IT WAS IN THE SUMMER of ’64 when a couple of DJs from Tacoma, Washington’s KTNT radio station began hauling a car-load of broadcasting gear around to various remote teen-dance venues in town and their weekly Teen Time program made its on-air debut. Every Friday night (10:35 p.m.—11:00 p.m.) for two years Teen Time featured live performances by energetic young local bands including the Regents, Galaxies, Accents, and Sonics.
These recently unearthed recordings of the Sonics’ Teen Time
sets from the Red Carpet teen club (5212 South Tacoma Way) and the
Tacoma Sports Arena (South 38th and South Tacoma Way) are a treasure. In
addition to an explosive early blast through the Sonics’ own soon-to-be
radio hit, “The Witch,” we are also treated to two sets of songs that
reveal how a regional sound can be sparked when a cluster of bands begin
emulating each other.
The Pacific Northwest’s early rock ‘n’
roll scene was shaped in part by the fact that the first pioneering
bands often had some of their tunes – or even entire set-lists –copied
by impressionable up-&-coming bands. In Tacoma, the band to emulate
was the Wailers, a combo who first rocked the world back in ‘59 with
their international hit record, “Tall Cool One.” The commercial success
of that debut disc swept the teenaged band from their hometown of
Tacoma, Washington to a big-time tour of major East Coast markets and
their hit also won fans in distant lands ranging from England to
Germany, Canada to South Africa.
Meanwhile, back in their hometown area,
the Wailers’ influence was so strong that a legion of newer bands –
including the Ventures, Paul Revere & the Raiders, the Kingsmen, Don
& the Goodtimes, and the Sonics – all learned much by studying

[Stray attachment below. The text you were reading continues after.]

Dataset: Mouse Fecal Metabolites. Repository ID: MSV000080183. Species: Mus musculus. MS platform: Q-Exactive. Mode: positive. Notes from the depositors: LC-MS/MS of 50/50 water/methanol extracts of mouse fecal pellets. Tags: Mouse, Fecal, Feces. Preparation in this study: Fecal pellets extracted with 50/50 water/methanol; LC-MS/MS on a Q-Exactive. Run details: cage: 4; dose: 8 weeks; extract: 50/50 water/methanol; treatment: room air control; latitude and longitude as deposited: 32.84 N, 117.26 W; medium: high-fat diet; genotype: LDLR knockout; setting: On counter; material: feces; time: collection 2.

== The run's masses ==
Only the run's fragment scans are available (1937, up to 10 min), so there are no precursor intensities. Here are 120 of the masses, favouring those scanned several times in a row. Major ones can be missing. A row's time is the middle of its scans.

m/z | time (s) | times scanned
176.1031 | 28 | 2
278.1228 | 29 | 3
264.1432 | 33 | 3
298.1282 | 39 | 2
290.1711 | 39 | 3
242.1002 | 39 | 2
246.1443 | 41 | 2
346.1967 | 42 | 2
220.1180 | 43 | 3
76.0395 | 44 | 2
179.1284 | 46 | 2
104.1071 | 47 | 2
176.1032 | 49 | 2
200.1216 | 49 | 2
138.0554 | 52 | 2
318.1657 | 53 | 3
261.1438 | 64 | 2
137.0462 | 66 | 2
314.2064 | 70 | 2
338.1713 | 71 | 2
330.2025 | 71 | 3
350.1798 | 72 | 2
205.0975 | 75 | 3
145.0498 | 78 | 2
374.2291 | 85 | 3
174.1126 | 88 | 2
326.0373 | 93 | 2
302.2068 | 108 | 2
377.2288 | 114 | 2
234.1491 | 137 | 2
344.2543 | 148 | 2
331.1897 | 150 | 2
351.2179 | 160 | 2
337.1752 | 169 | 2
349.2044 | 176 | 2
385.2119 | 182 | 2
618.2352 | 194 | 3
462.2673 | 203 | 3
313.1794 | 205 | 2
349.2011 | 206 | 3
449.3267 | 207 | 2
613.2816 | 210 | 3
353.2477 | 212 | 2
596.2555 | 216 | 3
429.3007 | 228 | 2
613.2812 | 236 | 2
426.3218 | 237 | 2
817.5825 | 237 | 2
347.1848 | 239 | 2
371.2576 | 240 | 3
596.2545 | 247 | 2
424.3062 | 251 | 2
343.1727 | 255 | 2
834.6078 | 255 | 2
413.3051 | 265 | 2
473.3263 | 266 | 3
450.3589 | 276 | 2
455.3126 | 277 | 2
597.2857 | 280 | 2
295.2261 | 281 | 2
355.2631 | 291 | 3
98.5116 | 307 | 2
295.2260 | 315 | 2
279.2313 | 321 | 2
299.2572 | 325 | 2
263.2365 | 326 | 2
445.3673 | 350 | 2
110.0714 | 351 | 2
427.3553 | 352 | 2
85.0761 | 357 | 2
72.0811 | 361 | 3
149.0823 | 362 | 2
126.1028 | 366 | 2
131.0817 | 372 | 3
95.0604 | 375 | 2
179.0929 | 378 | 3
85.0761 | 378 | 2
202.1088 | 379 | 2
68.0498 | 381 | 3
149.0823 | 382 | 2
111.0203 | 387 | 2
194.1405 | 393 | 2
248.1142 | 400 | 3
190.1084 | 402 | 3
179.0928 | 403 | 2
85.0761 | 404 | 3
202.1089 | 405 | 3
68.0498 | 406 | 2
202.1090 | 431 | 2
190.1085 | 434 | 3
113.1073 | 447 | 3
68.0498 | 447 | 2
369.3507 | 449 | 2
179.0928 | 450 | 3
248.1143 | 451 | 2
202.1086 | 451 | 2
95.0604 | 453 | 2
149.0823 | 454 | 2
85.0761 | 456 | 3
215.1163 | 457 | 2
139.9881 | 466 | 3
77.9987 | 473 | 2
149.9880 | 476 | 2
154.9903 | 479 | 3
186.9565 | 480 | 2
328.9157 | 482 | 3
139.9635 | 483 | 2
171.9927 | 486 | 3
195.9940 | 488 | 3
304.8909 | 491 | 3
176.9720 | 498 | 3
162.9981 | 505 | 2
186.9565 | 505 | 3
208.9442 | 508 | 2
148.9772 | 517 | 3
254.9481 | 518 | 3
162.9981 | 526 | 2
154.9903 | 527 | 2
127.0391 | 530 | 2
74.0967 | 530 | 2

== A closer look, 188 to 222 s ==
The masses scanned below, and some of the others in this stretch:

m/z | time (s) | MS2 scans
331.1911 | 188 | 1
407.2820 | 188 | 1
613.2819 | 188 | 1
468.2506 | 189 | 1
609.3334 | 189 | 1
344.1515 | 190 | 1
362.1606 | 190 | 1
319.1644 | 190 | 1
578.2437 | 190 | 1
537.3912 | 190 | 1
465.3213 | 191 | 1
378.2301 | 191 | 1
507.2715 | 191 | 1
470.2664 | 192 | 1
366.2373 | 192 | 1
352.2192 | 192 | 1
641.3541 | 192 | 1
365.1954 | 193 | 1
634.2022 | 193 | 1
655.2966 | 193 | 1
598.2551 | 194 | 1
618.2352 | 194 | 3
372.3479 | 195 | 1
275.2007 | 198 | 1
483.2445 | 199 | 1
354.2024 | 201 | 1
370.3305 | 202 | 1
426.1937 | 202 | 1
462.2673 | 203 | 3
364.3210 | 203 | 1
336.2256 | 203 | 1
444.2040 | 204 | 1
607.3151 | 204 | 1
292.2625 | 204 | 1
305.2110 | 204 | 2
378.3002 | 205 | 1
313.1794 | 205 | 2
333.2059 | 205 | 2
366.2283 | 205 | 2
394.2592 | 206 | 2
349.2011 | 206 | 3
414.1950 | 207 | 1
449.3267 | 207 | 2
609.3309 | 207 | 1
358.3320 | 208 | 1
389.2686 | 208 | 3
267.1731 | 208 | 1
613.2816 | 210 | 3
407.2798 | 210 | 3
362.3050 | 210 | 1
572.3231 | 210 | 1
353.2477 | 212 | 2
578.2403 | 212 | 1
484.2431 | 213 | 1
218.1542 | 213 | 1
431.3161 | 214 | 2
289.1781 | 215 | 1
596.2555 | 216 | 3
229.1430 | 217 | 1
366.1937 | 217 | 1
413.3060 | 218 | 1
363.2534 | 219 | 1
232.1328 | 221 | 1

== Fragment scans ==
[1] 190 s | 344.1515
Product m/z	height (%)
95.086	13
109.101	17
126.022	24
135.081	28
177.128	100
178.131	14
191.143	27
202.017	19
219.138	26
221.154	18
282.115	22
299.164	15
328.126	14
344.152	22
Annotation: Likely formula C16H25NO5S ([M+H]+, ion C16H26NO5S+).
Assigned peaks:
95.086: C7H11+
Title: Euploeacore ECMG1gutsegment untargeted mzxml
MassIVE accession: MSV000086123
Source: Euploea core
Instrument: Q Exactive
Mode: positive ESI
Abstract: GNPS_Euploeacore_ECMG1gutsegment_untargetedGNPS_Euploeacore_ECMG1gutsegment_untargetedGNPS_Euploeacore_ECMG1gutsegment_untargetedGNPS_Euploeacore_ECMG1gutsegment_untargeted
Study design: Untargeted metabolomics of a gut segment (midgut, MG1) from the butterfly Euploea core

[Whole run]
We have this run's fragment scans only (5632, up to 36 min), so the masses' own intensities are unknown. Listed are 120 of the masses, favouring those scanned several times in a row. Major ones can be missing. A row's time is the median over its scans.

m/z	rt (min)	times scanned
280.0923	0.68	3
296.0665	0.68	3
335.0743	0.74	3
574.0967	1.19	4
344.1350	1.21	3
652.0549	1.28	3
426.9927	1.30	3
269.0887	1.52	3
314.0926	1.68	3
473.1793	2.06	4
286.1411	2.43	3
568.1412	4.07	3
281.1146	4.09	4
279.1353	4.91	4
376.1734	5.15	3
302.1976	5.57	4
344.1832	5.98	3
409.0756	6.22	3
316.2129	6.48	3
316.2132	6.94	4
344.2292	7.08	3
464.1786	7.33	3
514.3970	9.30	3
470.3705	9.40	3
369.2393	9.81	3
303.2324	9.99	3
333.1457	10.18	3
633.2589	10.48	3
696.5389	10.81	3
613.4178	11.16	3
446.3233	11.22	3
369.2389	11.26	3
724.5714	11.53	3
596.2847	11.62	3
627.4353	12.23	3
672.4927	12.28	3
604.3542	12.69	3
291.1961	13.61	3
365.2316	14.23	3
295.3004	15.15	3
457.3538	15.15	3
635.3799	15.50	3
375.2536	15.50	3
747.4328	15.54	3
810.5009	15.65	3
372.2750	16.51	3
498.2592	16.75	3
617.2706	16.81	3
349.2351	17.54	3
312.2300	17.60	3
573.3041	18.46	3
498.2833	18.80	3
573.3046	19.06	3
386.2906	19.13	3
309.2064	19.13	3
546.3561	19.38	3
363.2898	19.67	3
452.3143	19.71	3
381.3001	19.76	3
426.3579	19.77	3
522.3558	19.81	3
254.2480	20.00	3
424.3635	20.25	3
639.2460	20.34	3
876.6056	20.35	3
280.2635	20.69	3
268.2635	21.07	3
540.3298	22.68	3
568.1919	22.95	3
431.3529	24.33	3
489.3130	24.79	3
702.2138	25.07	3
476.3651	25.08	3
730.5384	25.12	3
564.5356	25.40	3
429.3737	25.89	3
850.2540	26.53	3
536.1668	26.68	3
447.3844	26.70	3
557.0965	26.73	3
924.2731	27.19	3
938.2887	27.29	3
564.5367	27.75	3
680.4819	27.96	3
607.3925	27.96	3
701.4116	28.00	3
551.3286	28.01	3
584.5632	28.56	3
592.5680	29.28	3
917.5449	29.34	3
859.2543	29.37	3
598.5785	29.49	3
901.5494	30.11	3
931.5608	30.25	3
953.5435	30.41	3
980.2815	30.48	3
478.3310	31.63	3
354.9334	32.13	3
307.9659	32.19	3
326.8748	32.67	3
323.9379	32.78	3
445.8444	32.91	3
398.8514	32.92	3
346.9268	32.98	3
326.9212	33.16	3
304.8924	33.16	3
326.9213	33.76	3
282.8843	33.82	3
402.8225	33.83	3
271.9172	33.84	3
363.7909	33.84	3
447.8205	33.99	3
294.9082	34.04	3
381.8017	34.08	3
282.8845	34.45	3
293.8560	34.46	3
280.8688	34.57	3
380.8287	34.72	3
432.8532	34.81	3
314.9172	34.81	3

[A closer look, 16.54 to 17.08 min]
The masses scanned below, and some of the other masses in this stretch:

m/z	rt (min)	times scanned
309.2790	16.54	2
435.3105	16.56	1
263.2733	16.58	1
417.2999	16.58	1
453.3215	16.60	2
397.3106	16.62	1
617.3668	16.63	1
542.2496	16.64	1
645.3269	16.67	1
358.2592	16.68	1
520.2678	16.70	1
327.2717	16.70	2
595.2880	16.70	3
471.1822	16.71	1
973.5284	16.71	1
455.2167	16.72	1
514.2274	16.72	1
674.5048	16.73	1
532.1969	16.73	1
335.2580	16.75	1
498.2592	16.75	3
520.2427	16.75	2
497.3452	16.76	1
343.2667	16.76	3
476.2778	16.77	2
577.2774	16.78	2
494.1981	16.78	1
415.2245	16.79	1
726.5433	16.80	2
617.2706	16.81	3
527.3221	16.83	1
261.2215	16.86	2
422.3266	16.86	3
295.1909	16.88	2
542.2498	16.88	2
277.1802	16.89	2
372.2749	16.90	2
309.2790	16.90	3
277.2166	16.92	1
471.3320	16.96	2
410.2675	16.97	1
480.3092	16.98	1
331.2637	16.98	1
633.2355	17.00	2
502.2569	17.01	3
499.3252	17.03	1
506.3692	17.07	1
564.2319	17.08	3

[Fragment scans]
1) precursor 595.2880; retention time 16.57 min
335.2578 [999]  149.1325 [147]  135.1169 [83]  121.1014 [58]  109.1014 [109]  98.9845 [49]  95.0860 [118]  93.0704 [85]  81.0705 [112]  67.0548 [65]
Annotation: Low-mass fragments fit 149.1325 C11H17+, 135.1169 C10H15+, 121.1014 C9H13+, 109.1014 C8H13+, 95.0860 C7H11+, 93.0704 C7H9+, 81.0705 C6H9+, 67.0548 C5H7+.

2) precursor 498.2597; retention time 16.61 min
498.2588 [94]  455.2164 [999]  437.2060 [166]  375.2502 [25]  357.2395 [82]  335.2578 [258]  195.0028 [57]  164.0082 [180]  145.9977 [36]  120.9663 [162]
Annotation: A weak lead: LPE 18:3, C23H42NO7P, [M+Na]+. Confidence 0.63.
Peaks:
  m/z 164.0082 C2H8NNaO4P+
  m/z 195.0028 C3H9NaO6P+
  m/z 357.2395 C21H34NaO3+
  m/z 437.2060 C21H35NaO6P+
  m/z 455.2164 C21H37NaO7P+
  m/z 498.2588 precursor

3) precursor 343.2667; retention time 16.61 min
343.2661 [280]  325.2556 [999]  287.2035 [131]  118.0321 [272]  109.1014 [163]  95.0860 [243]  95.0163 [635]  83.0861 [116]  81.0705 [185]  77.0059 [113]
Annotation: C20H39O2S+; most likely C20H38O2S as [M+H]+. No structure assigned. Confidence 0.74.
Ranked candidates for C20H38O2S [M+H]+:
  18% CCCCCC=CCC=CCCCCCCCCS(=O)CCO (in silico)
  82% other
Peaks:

their performances and recordings, and along the way the original
“Northwest Sound” was forged.
Indeed, members of the Sonics
practically learned their instruments by playing along with “Tall Cool
One” and the Wailers’ other early discs – but as the Teen Time
sessions show, the Sonics also came to admire some of the best tunes
featured by other groups around the region. So, in the two broadcast
sets documented here we have a number of songs associated with other
Northwest bands including the Viceroys’ “Goin’ Back To Granny’s,” the
Dynamics' live favorite “Busybody,” and “Night Train,” a tune that many
of the era’s bands dug, and that Paul Revere & the Raiders even used
as the b-side to their 1963 “Louie Louie” 45.
But just as the Sonics had been directly
inspired by the Wailers, that pattern of influence repeated itself once
again when even newer bands began padding their repertoires with
signature Sonics songs – and that is precisely how the Master Tape for
this new album came into existence. As it happened, a 15-year old
Seattle bassist named Doug Paterson spent many a Friday night with his
ear glued to the radio and a 4-track Ampex tape deck cued up to record
the live broadcasts of local combos – all in order to bring new tunes to
his garage band, Consolidated Roq.
What Paterson couldn’t have known at the
time was that the Sonics were a band that would transcend their era and
continue to hold sway in the hearts of savvy rock fans around the globe
all these decades later. Miraculously he managed to hang onto his tape
archives and this remarkable recording represents the first vintage live
recordings of the Sonics to publicly surface in over two decades.
Although the sound quality here is somewhat compromised due to the
circumstances surrounding its creation – a live AM radio broadcast
captured on reel-to-reel tape some forty years ago – having this rare
chance to listen to the band in their early prime is to once again revel
in awe of the raw power of the Sonics.
(This essay originally appeared as liner notes to the CD issued by Norton Records in 2007)
Text copyright ©, 2007, Peter Blecha